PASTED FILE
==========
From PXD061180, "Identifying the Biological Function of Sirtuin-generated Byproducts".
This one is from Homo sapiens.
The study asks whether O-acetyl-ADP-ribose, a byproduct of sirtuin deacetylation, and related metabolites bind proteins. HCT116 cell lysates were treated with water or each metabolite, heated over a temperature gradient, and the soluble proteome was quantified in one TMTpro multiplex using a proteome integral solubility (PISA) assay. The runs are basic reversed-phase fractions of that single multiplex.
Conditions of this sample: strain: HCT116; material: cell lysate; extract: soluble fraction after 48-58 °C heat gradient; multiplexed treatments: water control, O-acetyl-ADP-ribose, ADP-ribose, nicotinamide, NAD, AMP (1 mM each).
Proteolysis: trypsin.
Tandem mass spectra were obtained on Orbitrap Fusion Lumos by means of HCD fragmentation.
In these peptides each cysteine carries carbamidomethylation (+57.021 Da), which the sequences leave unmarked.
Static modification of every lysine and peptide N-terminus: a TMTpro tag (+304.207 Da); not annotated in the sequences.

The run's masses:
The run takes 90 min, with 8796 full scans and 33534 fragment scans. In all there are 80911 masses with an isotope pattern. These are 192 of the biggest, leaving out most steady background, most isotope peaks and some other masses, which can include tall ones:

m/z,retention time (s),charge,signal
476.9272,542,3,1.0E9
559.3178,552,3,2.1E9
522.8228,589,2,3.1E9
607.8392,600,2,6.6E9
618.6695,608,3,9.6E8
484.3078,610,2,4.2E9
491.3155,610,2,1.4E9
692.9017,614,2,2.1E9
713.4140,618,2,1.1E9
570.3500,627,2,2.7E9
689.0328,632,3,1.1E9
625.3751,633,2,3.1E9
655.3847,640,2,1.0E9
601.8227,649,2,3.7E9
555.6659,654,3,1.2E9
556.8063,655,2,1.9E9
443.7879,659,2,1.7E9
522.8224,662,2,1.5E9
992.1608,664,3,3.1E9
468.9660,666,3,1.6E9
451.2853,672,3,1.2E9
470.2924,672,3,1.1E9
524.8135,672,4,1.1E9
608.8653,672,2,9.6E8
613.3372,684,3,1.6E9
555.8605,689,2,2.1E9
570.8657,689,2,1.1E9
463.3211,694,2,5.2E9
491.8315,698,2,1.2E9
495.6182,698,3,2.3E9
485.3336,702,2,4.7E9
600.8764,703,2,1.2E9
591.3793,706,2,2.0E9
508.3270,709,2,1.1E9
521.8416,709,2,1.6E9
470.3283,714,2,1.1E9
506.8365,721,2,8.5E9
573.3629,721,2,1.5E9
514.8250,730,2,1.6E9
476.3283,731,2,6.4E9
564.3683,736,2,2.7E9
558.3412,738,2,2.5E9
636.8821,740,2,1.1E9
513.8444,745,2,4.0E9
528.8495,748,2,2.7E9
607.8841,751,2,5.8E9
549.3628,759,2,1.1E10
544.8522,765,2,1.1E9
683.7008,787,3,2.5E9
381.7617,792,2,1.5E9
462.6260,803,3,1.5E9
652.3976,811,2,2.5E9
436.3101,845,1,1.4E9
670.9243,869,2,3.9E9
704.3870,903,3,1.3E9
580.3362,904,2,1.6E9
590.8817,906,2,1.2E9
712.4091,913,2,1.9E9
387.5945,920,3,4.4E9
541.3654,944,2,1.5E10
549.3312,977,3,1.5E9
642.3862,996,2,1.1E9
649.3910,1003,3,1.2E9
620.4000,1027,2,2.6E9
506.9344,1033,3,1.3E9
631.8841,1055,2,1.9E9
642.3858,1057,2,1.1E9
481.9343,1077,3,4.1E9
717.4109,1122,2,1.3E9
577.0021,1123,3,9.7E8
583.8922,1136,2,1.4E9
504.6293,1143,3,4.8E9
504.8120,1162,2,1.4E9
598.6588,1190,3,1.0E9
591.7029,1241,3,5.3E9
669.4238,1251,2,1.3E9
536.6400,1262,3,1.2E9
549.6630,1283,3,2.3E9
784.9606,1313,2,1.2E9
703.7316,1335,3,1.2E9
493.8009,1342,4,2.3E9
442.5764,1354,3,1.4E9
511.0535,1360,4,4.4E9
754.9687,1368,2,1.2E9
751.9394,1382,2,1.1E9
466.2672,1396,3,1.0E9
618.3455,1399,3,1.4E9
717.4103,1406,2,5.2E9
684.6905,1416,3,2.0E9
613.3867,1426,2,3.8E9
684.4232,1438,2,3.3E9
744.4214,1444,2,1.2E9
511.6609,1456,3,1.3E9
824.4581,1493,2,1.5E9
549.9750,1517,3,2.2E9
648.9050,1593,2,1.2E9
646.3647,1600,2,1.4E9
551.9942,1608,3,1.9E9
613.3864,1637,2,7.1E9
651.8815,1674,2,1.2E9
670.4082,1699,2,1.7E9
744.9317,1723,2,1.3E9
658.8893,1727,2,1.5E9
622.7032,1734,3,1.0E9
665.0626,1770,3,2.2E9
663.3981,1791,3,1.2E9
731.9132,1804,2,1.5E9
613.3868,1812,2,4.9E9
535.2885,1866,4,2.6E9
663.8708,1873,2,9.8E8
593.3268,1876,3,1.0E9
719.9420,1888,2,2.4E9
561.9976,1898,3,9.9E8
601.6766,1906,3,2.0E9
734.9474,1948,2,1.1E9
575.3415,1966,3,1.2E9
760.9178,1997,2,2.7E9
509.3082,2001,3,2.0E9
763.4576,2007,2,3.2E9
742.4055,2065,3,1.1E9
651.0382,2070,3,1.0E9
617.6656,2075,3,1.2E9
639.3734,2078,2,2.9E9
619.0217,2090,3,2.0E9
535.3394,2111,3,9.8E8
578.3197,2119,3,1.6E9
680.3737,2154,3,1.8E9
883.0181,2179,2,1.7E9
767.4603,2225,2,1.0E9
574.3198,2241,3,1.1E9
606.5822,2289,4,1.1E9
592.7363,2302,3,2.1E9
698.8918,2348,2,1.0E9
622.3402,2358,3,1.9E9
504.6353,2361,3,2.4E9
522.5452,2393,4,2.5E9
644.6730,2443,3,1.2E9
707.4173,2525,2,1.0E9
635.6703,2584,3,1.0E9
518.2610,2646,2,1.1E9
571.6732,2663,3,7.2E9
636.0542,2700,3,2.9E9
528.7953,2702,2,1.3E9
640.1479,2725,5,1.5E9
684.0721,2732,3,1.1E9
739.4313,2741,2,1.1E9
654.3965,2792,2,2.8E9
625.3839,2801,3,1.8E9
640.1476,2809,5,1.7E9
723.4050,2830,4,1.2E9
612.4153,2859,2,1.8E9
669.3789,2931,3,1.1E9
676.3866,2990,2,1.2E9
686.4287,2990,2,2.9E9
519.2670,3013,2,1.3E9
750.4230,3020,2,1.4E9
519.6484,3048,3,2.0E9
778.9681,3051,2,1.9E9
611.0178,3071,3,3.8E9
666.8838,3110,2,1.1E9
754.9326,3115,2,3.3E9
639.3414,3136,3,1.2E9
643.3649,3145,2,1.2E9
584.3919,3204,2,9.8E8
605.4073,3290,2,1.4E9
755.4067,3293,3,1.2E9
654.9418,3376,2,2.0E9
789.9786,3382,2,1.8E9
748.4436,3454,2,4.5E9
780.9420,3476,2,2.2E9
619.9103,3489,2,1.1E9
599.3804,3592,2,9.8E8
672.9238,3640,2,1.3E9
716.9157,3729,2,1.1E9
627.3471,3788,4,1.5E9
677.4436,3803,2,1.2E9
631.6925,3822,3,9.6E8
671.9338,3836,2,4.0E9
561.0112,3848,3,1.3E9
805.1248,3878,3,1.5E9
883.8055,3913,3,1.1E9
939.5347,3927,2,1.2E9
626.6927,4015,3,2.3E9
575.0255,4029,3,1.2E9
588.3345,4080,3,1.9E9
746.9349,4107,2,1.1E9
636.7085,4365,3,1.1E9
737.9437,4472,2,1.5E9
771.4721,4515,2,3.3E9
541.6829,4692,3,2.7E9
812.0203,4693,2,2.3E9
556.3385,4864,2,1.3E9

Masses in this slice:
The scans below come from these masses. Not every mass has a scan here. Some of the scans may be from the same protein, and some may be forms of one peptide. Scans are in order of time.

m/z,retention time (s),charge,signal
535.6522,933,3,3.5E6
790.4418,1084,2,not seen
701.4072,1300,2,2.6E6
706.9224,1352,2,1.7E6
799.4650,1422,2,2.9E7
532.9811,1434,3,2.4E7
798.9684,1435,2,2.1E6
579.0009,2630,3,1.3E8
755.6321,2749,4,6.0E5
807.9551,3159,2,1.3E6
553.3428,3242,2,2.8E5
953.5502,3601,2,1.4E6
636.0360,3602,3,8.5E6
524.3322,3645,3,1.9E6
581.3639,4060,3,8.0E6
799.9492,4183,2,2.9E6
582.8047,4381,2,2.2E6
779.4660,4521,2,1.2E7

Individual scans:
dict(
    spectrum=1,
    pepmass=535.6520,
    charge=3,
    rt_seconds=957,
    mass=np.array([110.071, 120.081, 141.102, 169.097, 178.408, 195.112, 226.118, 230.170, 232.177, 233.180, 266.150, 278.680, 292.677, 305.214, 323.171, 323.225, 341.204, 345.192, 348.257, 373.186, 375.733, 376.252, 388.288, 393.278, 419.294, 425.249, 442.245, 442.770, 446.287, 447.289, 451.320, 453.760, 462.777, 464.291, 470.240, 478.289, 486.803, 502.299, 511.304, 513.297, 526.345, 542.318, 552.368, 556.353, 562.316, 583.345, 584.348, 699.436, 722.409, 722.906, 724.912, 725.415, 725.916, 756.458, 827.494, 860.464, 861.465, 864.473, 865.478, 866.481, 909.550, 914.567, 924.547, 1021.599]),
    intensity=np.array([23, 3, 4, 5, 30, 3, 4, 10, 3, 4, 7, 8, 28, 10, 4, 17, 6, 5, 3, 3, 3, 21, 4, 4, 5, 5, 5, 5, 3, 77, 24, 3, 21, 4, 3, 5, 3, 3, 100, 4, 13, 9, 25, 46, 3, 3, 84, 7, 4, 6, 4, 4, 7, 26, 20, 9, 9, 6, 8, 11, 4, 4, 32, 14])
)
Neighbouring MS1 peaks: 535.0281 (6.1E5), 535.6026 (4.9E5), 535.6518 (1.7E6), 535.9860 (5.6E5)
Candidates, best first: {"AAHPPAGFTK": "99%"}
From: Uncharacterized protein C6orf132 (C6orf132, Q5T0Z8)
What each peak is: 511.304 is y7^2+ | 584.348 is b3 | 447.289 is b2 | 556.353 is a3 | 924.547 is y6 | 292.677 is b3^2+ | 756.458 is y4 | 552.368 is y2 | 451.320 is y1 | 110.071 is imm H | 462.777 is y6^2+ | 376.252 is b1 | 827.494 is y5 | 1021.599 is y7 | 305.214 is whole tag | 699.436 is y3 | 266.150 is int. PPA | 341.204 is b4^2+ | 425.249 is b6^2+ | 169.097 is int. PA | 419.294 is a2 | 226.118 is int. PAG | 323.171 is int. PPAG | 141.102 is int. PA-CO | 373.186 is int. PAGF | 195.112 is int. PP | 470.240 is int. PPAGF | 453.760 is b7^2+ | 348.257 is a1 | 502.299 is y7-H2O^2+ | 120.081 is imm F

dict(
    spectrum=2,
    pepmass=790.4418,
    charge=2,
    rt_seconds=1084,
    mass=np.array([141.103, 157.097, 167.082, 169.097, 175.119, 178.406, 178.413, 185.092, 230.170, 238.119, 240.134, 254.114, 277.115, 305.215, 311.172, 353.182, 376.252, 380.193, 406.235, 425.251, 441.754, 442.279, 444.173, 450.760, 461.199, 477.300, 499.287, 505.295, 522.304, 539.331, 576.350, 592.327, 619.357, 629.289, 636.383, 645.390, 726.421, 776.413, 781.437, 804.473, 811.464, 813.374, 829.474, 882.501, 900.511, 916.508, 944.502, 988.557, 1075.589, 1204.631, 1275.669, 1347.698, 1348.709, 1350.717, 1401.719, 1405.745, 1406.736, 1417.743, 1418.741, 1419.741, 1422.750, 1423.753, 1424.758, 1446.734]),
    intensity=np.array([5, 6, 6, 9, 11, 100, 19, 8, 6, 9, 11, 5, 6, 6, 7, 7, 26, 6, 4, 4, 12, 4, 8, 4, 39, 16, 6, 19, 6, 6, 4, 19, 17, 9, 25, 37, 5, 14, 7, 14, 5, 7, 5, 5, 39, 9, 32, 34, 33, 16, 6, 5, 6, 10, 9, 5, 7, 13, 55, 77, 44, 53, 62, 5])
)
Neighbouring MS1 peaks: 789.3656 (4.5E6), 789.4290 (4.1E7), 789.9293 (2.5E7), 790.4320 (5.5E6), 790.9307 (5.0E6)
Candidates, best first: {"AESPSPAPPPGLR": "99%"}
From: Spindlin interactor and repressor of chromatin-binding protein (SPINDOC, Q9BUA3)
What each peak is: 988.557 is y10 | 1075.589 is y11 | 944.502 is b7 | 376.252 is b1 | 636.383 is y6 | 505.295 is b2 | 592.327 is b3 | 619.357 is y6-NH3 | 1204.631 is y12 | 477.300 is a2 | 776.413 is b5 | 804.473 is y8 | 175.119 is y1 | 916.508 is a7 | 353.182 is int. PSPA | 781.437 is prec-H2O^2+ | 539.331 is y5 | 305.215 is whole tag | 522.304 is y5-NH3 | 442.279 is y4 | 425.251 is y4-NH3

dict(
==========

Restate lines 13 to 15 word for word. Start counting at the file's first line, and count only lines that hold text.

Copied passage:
559.3178,552,3,2.1E9
522.8228,589,2,3.1E9
607.8392,600,2,6.6E9